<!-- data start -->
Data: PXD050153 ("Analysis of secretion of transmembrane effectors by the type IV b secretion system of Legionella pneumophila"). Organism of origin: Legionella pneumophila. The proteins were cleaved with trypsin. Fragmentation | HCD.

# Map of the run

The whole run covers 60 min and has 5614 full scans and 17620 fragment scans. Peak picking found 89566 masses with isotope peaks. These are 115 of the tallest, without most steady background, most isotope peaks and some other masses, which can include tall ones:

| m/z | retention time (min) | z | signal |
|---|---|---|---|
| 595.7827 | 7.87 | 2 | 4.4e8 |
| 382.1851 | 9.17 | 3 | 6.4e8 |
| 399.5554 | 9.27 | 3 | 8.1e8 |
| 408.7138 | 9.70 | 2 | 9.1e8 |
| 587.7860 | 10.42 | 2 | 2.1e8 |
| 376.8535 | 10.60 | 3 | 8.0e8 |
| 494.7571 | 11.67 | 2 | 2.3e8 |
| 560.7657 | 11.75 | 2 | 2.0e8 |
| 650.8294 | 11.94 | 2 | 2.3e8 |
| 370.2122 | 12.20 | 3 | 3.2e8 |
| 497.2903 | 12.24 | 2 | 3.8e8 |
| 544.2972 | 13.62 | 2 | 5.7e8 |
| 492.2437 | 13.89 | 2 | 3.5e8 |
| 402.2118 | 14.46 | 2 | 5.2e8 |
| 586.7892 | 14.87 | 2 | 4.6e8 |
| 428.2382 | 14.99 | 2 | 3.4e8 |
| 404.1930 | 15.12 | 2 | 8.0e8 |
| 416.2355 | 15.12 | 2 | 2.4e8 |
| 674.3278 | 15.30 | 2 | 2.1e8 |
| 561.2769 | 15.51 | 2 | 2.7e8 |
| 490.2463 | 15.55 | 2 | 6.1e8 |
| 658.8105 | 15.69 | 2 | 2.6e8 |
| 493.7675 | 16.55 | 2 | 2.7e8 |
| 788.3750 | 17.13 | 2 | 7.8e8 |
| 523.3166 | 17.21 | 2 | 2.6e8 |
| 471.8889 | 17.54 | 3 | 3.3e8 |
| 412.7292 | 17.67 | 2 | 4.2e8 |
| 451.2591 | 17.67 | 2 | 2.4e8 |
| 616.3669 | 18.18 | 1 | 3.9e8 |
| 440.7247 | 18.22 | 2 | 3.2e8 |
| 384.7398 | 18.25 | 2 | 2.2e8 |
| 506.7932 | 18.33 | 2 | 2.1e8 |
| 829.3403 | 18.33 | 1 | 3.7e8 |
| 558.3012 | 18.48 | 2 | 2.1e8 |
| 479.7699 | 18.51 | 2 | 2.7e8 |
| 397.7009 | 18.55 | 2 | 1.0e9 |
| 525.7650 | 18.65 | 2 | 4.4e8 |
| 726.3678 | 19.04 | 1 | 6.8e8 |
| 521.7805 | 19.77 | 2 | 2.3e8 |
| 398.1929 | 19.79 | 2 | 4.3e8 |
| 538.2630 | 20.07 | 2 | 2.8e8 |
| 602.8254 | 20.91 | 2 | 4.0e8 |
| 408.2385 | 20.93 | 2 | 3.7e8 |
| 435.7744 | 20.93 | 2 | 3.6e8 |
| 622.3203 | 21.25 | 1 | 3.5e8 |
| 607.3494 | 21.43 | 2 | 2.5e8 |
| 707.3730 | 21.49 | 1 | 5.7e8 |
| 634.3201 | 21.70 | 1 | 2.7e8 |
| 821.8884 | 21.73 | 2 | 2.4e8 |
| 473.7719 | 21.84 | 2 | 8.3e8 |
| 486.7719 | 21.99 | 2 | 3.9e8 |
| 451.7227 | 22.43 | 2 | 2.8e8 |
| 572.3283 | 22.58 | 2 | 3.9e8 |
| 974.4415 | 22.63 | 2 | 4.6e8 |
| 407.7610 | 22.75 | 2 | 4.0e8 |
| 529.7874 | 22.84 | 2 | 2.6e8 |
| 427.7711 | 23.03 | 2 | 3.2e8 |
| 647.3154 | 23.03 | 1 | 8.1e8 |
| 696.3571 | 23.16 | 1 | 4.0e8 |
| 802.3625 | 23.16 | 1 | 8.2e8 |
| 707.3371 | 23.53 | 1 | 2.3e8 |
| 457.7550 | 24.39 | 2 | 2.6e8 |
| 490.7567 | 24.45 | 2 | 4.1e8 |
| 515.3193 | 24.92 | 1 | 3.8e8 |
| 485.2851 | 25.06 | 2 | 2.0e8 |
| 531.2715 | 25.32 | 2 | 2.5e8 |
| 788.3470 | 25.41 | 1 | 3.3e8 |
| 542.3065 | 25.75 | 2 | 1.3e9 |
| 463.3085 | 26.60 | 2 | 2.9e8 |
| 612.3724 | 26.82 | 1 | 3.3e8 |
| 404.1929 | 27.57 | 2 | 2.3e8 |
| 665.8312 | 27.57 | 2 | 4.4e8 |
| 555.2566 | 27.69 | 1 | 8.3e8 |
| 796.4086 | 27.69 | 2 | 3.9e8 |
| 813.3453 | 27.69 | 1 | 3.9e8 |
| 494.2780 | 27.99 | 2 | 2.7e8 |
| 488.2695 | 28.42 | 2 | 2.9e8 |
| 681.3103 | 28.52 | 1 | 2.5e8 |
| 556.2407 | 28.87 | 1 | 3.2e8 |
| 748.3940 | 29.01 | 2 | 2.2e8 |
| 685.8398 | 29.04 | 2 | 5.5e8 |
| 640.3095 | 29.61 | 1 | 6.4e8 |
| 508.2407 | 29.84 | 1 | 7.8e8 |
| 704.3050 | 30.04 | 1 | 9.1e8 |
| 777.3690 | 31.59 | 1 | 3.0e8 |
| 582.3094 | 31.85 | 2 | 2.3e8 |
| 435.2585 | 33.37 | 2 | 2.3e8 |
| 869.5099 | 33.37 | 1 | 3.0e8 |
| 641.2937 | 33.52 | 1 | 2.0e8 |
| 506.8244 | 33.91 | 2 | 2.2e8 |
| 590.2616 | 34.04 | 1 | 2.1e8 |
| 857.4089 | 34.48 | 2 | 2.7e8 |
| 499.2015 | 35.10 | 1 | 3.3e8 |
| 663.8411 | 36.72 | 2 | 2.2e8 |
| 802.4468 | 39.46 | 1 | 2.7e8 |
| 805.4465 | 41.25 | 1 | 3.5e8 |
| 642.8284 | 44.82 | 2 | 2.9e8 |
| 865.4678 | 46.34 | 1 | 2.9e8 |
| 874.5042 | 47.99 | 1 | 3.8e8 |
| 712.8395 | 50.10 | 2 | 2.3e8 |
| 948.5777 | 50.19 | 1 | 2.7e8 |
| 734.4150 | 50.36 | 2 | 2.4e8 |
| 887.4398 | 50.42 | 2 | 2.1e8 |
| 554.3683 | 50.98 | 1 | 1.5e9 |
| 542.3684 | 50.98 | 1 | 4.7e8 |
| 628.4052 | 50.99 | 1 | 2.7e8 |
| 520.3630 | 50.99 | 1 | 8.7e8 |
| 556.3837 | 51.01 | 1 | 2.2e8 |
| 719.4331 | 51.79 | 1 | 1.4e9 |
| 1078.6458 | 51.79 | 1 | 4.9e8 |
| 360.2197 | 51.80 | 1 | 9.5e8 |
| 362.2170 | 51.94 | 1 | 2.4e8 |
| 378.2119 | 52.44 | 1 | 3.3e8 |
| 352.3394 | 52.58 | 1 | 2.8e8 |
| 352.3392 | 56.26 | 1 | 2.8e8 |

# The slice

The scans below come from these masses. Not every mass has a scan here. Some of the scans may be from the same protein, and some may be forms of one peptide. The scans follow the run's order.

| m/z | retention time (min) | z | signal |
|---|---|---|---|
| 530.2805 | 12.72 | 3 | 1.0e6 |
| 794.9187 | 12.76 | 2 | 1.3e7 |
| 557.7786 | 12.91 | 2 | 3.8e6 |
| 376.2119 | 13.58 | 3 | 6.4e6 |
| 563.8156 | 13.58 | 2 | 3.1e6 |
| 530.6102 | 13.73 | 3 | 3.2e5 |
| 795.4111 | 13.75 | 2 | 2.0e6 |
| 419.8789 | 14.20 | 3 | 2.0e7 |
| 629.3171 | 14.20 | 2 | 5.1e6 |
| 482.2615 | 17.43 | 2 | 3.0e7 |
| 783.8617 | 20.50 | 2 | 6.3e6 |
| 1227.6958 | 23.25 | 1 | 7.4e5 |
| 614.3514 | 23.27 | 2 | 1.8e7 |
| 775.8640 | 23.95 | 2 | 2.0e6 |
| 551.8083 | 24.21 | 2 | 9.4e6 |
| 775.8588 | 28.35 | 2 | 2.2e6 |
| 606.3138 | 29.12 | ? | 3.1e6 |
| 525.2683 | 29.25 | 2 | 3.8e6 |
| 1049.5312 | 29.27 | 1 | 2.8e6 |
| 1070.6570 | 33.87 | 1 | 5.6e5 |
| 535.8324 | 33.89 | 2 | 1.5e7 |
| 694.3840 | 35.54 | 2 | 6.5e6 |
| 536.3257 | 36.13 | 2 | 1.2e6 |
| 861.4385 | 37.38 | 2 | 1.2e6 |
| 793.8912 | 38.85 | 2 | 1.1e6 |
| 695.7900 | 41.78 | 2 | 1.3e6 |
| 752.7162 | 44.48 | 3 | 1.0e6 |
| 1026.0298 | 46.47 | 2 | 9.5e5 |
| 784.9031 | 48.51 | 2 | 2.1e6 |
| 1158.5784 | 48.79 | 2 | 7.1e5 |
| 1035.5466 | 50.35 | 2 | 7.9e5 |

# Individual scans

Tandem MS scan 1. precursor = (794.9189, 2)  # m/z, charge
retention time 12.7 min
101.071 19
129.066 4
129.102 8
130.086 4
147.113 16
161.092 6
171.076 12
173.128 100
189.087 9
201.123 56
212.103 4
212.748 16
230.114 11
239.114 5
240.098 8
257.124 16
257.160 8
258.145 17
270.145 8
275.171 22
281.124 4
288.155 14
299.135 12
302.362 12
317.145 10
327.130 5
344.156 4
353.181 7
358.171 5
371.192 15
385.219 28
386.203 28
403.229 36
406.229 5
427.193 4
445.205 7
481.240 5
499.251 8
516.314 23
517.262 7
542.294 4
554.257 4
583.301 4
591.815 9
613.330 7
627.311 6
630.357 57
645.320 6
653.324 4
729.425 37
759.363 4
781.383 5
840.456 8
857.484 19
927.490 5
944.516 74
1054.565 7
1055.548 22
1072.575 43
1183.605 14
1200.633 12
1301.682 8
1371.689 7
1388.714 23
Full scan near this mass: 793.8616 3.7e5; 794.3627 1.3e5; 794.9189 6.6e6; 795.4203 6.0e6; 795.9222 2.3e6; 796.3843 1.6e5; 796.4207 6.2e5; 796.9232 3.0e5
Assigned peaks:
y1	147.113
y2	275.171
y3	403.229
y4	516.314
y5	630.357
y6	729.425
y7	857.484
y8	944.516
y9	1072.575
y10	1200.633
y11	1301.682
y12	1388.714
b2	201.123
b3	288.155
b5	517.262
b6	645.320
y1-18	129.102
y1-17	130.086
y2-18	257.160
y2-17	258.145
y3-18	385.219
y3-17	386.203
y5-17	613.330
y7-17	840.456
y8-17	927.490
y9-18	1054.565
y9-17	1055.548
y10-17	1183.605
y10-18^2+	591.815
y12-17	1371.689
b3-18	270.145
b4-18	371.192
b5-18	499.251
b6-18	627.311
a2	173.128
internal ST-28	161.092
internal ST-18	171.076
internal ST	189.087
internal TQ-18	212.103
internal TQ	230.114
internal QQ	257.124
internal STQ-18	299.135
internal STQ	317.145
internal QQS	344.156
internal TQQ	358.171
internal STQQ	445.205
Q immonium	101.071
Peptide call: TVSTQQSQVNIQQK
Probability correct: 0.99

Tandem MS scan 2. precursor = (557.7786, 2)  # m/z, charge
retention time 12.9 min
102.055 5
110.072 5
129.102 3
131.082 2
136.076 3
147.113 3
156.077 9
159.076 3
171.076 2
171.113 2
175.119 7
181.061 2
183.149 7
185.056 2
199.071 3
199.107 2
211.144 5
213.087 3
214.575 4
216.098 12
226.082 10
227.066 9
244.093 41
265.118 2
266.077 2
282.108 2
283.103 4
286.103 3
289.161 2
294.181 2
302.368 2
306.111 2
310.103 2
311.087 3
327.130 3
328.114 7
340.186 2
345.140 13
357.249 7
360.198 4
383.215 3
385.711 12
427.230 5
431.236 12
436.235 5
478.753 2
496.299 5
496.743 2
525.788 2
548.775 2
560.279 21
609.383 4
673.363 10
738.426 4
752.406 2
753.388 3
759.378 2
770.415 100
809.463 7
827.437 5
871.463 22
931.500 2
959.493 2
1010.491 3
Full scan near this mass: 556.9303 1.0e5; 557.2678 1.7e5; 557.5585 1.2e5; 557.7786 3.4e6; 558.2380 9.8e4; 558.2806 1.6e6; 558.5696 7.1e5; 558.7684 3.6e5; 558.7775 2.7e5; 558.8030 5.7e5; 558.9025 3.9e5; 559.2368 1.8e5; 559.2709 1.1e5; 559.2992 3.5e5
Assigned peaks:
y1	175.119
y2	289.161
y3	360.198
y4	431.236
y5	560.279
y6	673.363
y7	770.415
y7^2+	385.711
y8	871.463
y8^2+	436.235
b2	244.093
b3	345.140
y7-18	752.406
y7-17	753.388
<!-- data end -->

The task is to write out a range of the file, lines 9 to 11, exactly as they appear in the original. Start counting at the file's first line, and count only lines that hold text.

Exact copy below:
| 408.7138 | 9.70 | 2 | 9.1e8 |
| 587.7860 | 10.42 | 2 | 2.1e8 |
| 376.8535 | 10.60 | 3 | 8.0e8 |